Since its inception in 1907, Marin Humane has advocated for animals. Its founder, San Anselmo resident Ethel Tompkins, demanded that the horses being used to transport heavy lumber were given adequate water and rest. Soon after, she opened the fledgling animal shelter — and advocacy continues to be a central tenant of the work of Marin Humane to this day.

Last week, Marin Humane staff attended Humane Lobby Day at the state capitol. Sponsored by the Humane Society of the United States and the Animal Legal Defense Fund, Humane Lobby Day brings advocates from around the state to lobby legislators about important issues related to animal welfare. Each year brings new legislation on which to focus and this time, there were five important ones:

Assembly Bill 1788 would ban the use of especially toxic anticoagulant rodenticides, except in agricultural uses. These rodenticides linger in the food chain and are killing a large number of wildlife, including bobcats, mountain lions and barn owls. Viable alternatives for rodent control already exist so there is no reason to use such incredibly harmful poisons.

Assembly Bill 611 would strengthen animal sexual assault laws and would help prosecute these cases. There’s a documented link between animal and human sex crimes, especially against children.

• Similarly, Senate Bill 580 would require that people convicted of serious animal abuse undergo mandatory mental health evaluation and possibly ongoing treatment. Animal abuse is among the most misunderstood and undercharged crimes in our society. There are limited sentencing options today, and judges have little power to ensure animal abusers receive appropriate treatment.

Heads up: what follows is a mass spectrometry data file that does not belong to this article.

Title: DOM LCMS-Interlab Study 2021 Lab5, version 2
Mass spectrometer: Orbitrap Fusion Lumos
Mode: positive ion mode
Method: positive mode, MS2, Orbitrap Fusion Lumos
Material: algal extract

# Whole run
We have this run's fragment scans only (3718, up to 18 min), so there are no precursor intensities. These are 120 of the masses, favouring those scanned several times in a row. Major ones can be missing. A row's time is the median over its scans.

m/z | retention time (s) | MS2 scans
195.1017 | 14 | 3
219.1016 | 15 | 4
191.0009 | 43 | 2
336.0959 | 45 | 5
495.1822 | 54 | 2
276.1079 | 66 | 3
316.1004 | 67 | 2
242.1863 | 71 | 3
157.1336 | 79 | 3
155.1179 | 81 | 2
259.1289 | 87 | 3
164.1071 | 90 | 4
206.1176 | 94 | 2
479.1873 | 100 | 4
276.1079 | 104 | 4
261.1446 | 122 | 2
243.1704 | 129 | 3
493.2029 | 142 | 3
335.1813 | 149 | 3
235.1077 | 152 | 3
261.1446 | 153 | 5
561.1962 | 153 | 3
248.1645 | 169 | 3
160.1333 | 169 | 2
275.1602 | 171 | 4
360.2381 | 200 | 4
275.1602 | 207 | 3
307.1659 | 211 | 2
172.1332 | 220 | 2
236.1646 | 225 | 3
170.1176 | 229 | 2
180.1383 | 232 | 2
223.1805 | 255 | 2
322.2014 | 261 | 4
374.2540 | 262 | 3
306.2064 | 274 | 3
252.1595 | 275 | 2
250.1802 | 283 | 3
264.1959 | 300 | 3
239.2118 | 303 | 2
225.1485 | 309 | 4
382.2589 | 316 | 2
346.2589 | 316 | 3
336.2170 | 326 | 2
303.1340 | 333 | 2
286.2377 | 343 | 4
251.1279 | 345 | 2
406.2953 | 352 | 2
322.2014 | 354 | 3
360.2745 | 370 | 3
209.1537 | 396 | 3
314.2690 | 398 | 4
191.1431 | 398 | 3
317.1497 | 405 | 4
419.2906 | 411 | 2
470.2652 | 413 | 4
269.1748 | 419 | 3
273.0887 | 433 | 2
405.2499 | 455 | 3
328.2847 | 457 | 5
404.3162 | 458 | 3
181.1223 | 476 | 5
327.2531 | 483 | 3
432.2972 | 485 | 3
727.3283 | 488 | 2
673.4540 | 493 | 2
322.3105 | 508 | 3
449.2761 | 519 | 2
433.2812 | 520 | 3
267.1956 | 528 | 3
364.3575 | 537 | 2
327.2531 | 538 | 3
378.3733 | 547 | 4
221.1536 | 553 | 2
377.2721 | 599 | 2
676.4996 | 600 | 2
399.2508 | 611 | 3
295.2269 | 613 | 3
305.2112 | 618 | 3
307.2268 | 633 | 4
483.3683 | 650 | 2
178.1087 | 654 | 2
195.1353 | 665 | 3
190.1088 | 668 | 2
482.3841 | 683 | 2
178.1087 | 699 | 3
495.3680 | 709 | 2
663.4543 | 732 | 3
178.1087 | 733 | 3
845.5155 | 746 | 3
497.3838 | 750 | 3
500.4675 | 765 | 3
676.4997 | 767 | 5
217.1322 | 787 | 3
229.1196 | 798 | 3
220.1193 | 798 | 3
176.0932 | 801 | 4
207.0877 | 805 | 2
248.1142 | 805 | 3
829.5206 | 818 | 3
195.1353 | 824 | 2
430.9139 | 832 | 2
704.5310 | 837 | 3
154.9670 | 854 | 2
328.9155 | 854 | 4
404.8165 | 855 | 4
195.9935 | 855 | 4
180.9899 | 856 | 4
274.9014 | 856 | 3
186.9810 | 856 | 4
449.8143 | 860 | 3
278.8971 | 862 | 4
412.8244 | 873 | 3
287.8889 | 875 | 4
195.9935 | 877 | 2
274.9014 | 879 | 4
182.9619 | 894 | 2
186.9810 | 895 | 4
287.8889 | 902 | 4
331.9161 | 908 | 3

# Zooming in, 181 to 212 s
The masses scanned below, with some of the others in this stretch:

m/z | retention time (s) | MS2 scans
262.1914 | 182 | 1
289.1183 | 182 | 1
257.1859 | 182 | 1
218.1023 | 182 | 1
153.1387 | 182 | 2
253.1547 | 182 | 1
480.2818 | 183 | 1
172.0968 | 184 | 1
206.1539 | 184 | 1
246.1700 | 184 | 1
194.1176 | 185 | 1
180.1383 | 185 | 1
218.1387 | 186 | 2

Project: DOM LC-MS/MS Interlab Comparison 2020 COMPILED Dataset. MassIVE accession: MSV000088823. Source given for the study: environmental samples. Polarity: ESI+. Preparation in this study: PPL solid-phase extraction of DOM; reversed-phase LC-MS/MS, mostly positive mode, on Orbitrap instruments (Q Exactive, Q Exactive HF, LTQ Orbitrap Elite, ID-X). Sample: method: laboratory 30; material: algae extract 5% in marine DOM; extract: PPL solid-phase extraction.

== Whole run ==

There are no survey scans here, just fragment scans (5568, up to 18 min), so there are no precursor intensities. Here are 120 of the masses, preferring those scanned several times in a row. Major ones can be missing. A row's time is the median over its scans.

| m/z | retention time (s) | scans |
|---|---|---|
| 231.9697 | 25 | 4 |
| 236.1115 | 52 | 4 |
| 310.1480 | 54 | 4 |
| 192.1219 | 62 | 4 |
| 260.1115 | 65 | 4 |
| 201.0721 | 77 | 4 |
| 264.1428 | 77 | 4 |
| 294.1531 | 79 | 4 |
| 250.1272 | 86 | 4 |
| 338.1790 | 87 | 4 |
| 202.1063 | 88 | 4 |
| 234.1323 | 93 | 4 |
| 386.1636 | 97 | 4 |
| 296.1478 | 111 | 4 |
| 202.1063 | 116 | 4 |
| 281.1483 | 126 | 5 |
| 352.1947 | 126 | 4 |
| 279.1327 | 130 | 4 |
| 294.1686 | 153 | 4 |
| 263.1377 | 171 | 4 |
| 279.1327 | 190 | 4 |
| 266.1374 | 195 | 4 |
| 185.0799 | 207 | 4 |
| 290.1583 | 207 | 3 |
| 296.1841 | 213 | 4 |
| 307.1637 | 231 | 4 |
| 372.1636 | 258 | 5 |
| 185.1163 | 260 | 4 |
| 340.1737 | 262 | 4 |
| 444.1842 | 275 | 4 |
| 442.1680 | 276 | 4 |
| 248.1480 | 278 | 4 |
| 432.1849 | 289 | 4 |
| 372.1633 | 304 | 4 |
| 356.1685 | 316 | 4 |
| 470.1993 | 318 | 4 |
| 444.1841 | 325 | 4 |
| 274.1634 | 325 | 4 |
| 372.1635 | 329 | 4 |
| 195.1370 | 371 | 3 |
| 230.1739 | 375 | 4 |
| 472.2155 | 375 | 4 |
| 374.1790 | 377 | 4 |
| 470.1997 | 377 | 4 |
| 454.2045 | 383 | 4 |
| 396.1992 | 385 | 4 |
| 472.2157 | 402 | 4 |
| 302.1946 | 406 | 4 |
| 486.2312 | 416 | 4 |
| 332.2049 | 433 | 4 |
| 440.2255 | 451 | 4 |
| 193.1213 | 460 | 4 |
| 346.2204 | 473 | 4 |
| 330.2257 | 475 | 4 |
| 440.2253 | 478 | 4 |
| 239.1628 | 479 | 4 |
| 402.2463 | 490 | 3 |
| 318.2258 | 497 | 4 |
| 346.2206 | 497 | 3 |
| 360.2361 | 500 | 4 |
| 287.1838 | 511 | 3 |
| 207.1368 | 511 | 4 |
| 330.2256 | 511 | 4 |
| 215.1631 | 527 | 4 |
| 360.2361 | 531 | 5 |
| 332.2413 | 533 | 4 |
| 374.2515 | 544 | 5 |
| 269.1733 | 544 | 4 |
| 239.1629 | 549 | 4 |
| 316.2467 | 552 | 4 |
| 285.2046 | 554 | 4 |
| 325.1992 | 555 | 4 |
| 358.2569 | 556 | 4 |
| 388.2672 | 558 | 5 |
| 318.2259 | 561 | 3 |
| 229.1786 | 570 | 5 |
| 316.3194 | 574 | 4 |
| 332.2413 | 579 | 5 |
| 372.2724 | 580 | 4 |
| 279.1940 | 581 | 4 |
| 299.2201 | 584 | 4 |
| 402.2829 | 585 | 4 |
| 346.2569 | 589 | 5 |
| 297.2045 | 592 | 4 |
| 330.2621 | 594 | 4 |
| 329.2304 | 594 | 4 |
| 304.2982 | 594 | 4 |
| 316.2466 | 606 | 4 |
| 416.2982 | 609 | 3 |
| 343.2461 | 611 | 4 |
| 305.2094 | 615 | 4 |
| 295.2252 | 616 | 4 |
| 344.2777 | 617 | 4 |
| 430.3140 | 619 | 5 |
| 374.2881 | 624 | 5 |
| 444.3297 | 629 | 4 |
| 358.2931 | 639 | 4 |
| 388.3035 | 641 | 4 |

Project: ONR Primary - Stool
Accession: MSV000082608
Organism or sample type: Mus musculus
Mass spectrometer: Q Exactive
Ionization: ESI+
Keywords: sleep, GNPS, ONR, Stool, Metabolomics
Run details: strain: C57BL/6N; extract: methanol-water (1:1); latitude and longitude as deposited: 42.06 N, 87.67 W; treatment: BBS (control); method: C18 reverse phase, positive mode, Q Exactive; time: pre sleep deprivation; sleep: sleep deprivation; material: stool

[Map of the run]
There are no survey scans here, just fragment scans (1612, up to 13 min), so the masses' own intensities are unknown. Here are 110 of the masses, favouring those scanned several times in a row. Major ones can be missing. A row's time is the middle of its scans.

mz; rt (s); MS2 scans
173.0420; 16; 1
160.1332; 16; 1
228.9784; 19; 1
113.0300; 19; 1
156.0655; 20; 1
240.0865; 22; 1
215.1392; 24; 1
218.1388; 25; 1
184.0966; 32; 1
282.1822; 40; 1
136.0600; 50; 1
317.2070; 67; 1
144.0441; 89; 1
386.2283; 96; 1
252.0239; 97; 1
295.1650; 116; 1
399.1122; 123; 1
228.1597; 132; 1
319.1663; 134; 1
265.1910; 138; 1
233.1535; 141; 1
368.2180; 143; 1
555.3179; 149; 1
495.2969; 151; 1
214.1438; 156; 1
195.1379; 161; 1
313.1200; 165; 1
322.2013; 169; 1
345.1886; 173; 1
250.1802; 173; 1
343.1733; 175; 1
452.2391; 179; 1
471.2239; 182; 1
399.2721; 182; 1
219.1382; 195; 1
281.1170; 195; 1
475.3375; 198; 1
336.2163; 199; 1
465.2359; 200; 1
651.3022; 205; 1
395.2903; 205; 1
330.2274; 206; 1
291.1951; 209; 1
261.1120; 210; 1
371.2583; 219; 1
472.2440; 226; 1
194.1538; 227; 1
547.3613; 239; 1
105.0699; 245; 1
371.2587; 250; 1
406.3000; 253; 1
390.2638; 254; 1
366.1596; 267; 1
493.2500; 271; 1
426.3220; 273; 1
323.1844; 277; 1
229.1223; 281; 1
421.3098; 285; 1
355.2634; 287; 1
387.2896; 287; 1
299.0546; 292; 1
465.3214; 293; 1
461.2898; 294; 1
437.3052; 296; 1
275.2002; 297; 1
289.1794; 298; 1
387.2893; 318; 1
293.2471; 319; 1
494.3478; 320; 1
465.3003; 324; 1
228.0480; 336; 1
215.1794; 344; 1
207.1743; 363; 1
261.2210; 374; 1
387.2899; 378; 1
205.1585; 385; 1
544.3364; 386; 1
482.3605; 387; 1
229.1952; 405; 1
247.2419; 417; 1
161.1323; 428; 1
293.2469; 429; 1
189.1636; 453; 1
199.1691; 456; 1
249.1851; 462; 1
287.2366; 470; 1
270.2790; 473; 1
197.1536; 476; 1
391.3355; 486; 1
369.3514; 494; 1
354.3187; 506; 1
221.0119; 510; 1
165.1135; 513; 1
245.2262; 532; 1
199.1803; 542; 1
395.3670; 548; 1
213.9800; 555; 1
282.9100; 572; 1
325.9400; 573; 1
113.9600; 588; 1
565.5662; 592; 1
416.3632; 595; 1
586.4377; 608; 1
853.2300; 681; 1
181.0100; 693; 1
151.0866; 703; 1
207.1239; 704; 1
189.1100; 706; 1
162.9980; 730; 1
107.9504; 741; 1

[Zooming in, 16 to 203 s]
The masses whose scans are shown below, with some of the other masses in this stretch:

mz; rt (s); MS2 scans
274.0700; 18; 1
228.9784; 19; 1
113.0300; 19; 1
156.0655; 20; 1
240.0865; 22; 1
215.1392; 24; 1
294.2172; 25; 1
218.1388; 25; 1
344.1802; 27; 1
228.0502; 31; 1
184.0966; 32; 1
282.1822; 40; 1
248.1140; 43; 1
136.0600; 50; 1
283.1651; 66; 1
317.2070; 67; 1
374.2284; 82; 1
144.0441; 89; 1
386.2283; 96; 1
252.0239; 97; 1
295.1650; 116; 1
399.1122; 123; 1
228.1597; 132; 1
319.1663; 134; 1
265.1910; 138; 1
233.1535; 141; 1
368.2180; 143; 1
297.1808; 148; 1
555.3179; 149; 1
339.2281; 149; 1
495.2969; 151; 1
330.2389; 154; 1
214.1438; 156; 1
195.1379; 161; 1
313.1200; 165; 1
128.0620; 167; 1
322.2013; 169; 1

Assembly Bill 1254 would place a moratorium on the cruel and unnecessary trophy hunting of bobcats in the state. No one hunts bobcats for food — they’re killed solely for a trophy or for their pelts. Bobcats are not causing major conflicts with people or livestock and their populations are self-regulating.

Assembly Bill 44 would make it unlawful to sell, give or manufacture new fur products in the state (with exemptions for used fur and fur used for religious purposes). Fur is not simply a byproduct — rather, these wild animals are farmed in extreme confinement. The fur industry is exceptionally cruel and poses a serious environmental threat; waste runoff pollutes soil and waterways, and the tanning and dying process uses toxic and carcinogenic chemicals.

In years past, Marin Humane has lobbied for issues ranging from protections for farm animals, banning the use of bullhooks on elephants, and ending the sale of dogs and cats from pet stores (which are widely known to source their animals from puppy mills), and more.

“It’s not just one day — animal advocacy is something we consider every day,” Marin Humane director of animal services Cindy Machado says. “We’re regularly involved in local, state and federal legislation.”

California has shown itself to be on the forefront of protections for animals and the passage of laws here helps other states move forward with their own legislation. Marin residents in particular show great compassion and respect for its animals, whether it’s our pets or the wildlife around us.

This article was originally published in the Marin Independent Journal.